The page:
Tag Archives: frigate Admiral Makarov

Tesla’s Fever Dream: Killer Kayaks

From the spark that was Nikolai Tesla wowing the crowds of New York’s Madison Square Garden with his four-foot long, steel-hulled, radio-controlled boat (patented in 1898) and his follow-on “dirigible wireless torpedo,” we are now going on 125 years of unmanned surface and subsurface vehicles, with an easy bent towards using them in warfare.

With stops at the German Fernlenkboot (FL) of the Great War and the Italian Motoscafo da Turismo (MTS) unmanned explosive motorboats of WWII, today’s maritime lingering/loitering USV munition has been well proven in the Black Sea.

Following up on the dramatic attack late last month on the Russian 4,000-ton Admiral Grigorovich-class frigate Admiral Makarov and smaller Natya-class minesweeper Ivan Golubets by Ukrainian USVs more information on these “killer kayaks” have surfaced including an excellent photo essay that has popped up on Reddit of no less than a half-dozen of these little black boats under construction and testing, including design details and the mix of commercial-off-the-shelf components and local supplies (Rotax 3-cylinder engines from a Canadian Sea Doo jet ski– which only run about $2-3K each— a Starlink receiver, old Warsaw Pact-era contact exploders, et. al).

Like Tesla’s boat, they are low-lying and relatively deep of hull for stability

Note they appear to be arranged on portable launching cradles that can be reused.

H.I. Sutton over at Covert Shores, who has been covering these boats since the beginning, has compiled this rough specs list for these crafts which reportedly cost a bargain of just $250K each (as opposed to an MK-48 Mod6 torpedo which runs $10m in its current format):

Length: 5.5 meters
Full weight: up to 1,000 kg
Operational radius: up to 400 km
Range: up to 430 NM (800 km)
Autonomy: up to 60 hours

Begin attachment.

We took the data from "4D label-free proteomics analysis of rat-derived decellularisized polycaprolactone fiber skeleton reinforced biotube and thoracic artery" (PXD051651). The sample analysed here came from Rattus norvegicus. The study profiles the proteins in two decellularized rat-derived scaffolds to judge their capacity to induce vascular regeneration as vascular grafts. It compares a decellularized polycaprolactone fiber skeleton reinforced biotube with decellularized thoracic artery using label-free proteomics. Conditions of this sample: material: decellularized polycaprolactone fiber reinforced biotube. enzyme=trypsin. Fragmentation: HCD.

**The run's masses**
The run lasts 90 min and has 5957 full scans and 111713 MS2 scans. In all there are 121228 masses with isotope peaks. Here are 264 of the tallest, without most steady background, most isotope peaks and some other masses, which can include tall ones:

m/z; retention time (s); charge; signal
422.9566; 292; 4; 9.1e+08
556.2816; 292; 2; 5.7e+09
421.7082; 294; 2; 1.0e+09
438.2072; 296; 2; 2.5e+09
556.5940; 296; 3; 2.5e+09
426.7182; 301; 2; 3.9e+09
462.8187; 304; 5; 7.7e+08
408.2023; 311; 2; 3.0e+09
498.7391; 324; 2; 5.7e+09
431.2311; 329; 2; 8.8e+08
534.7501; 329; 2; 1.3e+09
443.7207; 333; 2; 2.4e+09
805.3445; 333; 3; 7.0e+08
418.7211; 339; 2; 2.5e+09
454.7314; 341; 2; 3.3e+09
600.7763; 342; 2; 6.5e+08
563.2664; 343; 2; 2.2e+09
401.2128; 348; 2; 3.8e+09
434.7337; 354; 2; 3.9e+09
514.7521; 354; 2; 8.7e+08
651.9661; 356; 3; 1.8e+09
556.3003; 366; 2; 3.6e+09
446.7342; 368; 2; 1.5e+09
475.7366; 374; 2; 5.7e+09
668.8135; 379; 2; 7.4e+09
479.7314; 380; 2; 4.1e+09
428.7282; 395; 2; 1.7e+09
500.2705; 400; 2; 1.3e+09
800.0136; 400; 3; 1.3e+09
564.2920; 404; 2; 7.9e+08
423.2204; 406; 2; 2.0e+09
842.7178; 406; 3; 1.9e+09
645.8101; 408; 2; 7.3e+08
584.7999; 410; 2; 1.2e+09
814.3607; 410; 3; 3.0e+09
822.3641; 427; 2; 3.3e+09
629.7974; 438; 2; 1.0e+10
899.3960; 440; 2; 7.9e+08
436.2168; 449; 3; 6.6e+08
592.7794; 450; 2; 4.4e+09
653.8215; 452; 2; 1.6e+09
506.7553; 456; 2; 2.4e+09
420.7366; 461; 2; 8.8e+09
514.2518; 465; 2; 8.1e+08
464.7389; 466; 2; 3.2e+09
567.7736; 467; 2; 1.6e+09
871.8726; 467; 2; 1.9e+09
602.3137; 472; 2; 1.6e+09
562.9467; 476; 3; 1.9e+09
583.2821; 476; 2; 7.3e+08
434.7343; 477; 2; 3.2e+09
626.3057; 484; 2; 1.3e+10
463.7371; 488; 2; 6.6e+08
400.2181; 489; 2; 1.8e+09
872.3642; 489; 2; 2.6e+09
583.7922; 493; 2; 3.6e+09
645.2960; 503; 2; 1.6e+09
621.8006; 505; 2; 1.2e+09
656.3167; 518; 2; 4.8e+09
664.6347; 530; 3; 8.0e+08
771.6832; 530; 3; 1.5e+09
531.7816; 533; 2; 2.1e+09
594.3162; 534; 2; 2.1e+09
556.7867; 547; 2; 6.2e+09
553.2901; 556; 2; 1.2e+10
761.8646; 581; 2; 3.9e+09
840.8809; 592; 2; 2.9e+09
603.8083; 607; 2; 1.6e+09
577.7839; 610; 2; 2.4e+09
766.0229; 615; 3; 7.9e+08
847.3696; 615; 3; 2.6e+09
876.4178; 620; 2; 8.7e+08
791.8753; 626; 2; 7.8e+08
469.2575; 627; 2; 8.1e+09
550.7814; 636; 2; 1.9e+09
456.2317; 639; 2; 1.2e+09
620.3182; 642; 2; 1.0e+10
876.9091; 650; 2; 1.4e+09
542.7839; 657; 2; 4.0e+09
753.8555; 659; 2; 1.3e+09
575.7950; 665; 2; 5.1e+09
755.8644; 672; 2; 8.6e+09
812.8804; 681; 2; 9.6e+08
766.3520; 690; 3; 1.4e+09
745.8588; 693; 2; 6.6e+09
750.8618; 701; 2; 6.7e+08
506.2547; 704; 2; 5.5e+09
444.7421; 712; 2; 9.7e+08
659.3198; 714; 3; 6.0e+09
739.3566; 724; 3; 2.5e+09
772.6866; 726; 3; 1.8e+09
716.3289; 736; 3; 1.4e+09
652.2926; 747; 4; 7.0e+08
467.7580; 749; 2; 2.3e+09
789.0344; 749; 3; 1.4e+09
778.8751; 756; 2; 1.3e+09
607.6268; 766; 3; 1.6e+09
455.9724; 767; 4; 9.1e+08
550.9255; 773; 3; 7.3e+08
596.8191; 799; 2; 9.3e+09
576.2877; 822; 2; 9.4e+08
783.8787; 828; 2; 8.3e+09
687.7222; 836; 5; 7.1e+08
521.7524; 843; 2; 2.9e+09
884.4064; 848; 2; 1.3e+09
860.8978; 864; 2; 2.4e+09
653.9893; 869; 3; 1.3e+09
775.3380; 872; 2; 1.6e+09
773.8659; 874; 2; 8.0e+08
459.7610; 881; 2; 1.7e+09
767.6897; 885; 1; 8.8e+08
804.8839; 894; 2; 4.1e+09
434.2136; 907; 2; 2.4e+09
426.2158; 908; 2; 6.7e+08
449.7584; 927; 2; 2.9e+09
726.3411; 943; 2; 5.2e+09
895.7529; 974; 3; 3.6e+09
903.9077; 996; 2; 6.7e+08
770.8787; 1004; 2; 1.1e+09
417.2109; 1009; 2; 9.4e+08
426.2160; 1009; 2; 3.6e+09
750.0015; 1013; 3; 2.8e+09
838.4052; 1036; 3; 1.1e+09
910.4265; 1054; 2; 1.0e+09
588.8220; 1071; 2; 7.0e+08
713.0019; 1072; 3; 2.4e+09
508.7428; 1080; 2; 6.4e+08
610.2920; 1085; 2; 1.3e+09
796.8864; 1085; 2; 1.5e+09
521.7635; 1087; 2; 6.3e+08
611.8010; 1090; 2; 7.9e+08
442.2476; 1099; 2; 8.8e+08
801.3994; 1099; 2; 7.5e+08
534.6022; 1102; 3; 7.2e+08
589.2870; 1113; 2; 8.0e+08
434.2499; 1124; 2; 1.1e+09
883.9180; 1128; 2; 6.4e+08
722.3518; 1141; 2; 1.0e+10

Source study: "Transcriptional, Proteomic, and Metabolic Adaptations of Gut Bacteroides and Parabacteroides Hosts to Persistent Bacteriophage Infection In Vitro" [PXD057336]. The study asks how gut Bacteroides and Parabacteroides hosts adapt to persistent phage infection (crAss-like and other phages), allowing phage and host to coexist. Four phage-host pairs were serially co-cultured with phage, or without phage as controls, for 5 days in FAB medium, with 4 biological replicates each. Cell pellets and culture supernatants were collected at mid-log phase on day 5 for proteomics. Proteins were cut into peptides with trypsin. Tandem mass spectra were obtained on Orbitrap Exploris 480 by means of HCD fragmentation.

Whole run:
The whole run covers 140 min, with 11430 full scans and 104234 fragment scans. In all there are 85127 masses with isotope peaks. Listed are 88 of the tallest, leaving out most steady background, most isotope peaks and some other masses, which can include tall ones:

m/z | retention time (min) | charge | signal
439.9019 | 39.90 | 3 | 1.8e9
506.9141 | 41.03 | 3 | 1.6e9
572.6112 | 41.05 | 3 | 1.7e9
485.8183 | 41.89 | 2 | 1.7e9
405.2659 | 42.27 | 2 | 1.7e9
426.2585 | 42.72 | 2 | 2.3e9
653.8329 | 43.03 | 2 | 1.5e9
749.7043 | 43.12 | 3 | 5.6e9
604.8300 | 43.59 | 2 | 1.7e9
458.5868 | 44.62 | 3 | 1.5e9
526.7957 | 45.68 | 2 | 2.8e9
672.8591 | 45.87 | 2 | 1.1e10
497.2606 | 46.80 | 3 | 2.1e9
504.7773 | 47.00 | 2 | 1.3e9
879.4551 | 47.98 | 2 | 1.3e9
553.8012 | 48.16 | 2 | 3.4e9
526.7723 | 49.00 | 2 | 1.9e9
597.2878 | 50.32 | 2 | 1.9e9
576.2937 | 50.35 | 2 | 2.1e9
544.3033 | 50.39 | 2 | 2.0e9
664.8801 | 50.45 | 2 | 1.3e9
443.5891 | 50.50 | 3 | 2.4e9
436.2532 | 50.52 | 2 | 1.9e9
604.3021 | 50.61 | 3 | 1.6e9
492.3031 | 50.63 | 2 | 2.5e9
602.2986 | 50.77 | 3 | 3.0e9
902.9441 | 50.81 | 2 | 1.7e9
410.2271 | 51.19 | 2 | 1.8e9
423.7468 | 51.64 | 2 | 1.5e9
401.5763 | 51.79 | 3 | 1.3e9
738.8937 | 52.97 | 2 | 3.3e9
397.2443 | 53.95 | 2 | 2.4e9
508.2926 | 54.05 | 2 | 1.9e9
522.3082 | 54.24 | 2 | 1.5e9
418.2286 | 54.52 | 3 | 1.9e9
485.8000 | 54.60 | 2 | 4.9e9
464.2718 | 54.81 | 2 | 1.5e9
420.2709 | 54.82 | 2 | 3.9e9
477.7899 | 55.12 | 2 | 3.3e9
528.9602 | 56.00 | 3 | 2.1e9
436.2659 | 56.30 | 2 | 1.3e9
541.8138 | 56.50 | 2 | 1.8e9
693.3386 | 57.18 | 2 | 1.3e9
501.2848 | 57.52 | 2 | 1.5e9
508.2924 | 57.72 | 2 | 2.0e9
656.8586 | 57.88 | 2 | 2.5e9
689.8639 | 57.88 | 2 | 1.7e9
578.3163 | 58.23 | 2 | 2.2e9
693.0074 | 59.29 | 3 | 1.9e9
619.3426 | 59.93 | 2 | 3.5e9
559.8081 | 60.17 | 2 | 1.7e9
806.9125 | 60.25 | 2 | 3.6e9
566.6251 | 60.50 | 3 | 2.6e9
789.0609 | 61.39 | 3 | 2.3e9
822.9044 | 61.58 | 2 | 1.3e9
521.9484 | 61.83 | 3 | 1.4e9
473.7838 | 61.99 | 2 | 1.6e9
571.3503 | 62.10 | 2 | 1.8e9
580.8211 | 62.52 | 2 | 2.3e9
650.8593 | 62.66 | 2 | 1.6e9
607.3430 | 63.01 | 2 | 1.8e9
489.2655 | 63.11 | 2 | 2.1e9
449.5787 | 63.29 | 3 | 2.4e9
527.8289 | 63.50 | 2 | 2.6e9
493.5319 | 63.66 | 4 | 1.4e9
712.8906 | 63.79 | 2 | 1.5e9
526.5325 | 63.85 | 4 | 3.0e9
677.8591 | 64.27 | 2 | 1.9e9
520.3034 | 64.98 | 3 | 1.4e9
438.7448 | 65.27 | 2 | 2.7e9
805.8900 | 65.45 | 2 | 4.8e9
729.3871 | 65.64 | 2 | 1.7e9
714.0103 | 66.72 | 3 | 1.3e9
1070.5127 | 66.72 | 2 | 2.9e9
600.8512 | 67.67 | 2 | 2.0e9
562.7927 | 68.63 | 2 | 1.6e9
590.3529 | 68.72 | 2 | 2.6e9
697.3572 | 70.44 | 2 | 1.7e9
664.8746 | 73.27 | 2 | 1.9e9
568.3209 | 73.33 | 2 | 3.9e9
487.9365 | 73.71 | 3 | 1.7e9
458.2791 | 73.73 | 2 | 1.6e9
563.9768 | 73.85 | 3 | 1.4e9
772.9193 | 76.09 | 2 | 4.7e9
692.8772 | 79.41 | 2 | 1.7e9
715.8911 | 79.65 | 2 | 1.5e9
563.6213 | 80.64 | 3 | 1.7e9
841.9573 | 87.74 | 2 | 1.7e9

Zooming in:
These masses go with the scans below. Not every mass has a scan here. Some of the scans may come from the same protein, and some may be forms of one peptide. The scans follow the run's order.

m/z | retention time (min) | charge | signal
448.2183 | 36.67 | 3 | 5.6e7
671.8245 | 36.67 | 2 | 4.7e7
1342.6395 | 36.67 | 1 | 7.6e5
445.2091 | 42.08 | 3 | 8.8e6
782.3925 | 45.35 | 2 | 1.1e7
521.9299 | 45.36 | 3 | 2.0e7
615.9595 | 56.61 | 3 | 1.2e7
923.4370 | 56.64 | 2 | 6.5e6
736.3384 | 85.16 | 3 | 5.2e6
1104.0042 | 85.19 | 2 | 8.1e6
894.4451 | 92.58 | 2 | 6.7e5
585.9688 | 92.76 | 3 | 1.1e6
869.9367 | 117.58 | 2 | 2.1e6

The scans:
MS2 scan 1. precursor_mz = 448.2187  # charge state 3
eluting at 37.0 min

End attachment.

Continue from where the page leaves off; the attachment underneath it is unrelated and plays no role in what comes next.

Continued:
Combat load: up to 200 kg
Max speed: 43 knots (80 km/h)
Navigation methods: automatic GNSS, inertial, visual
Video transmission: up to 3 HD video streams
Crypto protection: 256-bit encryption

Odds are, Tesla can feel the connection.

Explosive drone jet skis make a difference in the Black Sea

Although the Russians by far outstripped Ukraine’s naval forces (which were mostly coast guard in nature) at the outset of the war in February, the smaller country has proved an underdog with a lot of bites when it comes to littoral operations. Besides sinking the 14 April 2022 sinking of the cruiser Moskva and a handful of other incidents, the Ukrainians keep slugging away.

Russia’s current Black Sea flagship vessel, the relatively newly commissioned 4,000-ton Admiral Grigorovich-class frigate Admiral Makarov, was damaged and possibly disabled during an audacious Ukrainian drone attack on Sevastopol over the weekend. The attack included a swarm of aerial drones coupled with a flotilla of small water-borne USVs. TASS reported that all the air drones had been destroyed, but it nonetheless seems Makarov is badly hurt and possibly two or three other ships damaged as well with the Russians confirming at least some problems with the Natya-class minesweeper Ivan Golubets.

The attack videos, widely available, look like something out of a Bond movie.

HI Sutton has been chronicling the Ukrainian explosive USVs over at Covert Shores for the past few months. They first popped up back in September when Russian naval forces in Sevastopol found one aground there.

They appear made of several commercial off-the-shelf components including a jet ski drive train with a contact exploder on the bow and a Starlink antenna for uplink

Via Covert Shores

While the propaganda victory to Kiev/Ky’iv is great, the Russians soon retaliated by canceling the ongoing grain shipping program from Ukraine ports to hungry third-world countries, which is kind of a bummer for places like Ethiopia and Sudan.

Still, those who are interested in anything expeditionary who are not paying attention to the great possibilities– and the great threats– that go with drones are not really paying attention.